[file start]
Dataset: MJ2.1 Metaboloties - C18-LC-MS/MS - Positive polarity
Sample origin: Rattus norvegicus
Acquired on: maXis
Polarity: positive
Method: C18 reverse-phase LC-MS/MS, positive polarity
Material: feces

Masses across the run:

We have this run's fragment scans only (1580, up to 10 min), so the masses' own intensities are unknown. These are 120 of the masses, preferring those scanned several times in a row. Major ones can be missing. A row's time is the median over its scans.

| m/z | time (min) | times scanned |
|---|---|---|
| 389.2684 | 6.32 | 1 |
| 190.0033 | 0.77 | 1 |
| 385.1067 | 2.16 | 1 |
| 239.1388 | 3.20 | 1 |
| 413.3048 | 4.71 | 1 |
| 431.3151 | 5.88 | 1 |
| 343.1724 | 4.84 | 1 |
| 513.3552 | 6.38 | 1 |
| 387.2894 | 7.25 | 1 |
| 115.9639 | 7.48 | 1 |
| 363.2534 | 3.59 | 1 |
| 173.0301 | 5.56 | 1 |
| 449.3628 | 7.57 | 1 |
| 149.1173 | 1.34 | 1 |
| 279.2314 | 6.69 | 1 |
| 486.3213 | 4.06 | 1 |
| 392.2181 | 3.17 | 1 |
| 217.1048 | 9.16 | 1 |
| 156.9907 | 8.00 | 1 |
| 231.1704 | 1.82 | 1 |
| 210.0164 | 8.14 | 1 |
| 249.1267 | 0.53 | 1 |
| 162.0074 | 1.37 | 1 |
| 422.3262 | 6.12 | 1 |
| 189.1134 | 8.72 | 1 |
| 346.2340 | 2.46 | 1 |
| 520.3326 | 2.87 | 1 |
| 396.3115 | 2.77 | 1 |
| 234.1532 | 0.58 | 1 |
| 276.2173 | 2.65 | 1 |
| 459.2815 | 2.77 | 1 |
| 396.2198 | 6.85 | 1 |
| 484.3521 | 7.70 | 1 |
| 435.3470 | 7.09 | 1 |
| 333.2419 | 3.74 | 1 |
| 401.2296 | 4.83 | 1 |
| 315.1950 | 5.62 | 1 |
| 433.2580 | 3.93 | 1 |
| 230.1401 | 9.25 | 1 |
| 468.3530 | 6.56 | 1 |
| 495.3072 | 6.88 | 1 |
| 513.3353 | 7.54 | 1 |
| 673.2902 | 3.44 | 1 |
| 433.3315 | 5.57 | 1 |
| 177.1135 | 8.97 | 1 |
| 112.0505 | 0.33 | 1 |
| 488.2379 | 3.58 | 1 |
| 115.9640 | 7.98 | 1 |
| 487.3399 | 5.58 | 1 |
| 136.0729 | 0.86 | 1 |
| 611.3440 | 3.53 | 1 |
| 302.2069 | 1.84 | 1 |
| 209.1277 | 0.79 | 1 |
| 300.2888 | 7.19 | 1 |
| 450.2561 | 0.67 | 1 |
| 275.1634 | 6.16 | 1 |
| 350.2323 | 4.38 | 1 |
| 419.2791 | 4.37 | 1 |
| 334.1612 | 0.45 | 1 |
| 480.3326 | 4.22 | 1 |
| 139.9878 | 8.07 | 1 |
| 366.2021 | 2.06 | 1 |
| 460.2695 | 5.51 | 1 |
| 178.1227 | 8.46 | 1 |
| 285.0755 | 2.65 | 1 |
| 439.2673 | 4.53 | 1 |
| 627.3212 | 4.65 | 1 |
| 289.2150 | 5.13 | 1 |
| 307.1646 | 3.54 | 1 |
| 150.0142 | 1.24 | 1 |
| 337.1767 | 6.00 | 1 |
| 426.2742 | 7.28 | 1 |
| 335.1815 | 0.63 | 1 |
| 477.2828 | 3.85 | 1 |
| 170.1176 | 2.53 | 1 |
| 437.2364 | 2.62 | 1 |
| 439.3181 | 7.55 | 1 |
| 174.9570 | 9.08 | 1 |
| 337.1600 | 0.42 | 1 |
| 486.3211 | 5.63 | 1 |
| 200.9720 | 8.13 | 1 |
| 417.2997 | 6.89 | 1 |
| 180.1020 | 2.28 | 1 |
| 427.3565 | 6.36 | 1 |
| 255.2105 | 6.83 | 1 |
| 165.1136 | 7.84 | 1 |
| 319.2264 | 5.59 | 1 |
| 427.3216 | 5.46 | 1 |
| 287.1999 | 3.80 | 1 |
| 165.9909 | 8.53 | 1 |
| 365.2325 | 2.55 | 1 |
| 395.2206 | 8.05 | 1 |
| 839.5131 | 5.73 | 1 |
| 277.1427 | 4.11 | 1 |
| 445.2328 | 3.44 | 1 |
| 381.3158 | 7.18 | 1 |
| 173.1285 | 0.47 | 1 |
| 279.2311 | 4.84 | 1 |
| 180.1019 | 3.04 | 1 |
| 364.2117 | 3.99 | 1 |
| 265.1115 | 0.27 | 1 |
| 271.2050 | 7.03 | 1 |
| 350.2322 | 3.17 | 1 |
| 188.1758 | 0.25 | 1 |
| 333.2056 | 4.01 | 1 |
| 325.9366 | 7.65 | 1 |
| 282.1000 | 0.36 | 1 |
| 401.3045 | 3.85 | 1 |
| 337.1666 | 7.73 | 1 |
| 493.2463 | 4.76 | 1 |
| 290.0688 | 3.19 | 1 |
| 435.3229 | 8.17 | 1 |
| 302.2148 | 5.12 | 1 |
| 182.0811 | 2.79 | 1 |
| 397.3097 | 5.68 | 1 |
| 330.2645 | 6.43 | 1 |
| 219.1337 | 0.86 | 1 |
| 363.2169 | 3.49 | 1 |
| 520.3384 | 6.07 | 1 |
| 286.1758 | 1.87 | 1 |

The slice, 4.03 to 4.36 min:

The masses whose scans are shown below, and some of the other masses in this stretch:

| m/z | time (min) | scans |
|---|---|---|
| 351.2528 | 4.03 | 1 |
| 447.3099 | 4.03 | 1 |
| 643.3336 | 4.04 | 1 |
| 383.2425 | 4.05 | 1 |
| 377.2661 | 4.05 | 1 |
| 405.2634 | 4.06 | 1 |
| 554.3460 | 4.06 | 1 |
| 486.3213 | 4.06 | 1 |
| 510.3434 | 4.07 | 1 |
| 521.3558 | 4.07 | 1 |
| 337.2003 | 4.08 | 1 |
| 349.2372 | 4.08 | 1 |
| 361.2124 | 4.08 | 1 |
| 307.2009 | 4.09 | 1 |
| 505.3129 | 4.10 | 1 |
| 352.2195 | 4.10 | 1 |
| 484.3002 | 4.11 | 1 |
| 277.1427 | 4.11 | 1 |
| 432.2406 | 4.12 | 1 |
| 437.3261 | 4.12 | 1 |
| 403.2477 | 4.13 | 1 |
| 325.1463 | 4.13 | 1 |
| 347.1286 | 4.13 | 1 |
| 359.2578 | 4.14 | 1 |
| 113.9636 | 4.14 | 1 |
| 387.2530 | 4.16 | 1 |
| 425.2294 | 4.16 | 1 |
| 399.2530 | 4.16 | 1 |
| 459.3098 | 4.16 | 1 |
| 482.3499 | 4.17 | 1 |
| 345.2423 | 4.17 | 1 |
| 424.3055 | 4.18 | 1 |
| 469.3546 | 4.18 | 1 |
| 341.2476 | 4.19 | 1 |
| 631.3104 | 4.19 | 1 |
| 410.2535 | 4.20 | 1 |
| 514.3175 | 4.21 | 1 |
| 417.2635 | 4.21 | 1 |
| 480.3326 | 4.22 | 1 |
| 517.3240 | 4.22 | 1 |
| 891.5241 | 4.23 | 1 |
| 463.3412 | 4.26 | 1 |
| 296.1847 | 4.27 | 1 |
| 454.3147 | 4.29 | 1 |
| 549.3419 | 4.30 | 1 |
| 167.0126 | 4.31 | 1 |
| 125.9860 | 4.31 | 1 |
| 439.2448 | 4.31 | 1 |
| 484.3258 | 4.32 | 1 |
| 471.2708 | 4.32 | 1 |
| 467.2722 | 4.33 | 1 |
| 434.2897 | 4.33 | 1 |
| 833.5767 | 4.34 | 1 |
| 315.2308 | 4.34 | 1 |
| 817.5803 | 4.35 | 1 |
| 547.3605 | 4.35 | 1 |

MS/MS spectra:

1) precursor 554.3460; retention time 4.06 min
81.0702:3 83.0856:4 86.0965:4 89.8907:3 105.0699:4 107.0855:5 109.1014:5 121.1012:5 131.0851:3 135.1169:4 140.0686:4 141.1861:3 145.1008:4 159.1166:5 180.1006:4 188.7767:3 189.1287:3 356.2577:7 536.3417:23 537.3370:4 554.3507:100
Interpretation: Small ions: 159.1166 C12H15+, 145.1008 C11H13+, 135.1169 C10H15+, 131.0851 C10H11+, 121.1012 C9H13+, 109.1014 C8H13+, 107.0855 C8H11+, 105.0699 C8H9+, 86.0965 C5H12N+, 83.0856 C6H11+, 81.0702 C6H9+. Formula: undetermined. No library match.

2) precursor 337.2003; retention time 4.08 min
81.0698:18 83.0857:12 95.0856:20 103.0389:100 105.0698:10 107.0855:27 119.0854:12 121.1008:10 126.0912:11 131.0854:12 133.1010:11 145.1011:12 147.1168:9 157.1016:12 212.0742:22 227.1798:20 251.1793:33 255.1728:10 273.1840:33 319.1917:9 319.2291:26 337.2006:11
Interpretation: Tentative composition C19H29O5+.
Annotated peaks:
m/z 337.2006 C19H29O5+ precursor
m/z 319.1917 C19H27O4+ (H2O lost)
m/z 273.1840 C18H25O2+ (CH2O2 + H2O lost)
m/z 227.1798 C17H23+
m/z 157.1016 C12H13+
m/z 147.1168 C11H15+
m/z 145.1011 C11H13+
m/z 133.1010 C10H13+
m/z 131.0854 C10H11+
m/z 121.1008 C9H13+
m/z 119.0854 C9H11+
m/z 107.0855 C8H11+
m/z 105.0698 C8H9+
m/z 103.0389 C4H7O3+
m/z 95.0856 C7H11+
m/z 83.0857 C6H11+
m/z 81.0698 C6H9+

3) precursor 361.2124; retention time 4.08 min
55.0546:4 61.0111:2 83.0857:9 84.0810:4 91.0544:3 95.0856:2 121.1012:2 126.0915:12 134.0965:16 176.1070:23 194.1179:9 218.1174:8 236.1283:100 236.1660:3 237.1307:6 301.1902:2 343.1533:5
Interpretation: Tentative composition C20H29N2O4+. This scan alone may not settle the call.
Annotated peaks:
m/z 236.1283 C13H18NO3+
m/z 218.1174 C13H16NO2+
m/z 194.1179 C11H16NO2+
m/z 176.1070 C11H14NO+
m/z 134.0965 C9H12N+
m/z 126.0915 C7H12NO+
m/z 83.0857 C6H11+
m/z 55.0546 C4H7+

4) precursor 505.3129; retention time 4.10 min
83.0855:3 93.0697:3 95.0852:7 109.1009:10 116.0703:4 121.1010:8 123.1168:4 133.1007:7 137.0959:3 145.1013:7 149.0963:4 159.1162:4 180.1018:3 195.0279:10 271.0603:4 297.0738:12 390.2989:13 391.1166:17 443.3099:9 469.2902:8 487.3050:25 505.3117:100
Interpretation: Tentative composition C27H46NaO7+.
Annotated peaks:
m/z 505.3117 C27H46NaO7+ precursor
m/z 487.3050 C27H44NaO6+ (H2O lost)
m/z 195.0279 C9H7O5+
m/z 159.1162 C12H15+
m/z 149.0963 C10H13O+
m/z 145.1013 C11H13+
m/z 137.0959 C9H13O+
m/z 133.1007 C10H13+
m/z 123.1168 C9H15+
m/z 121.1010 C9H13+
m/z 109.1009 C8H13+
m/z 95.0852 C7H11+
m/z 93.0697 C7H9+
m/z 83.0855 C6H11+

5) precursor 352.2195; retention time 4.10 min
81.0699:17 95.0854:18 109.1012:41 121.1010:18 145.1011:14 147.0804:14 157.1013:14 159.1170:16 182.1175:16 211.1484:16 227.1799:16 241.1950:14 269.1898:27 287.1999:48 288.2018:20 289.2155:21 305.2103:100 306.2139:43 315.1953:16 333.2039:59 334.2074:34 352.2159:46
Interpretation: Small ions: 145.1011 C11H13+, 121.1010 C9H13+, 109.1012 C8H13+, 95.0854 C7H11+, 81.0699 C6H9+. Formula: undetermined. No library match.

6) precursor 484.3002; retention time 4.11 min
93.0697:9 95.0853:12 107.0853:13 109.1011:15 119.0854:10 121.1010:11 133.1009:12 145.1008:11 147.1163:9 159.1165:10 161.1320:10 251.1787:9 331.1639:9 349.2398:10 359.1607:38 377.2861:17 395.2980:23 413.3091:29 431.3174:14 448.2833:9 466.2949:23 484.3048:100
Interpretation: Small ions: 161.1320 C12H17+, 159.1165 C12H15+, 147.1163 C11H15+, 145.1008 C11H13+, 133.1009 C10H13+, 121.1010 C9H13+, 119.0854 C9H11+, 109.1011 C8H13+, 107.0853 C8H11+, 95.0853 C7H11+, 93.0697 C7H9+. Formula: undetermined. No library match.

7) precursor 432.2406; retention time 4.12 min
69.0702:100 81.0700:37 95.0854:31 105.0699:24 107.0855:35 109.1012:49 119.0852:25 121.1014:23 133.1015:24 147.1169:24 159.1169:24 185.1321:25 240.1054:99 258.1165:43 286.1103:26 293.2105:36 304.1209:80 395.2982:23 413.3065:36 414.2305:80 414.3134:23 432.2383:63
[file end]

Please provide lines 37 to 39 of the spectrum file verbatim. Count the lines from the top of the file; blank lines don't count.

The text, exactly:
| 520.3326 | 2.87 | 1 |
| 396.3115 | 2.77 | 1 |
| 234.1532 | 0.58 | 1 |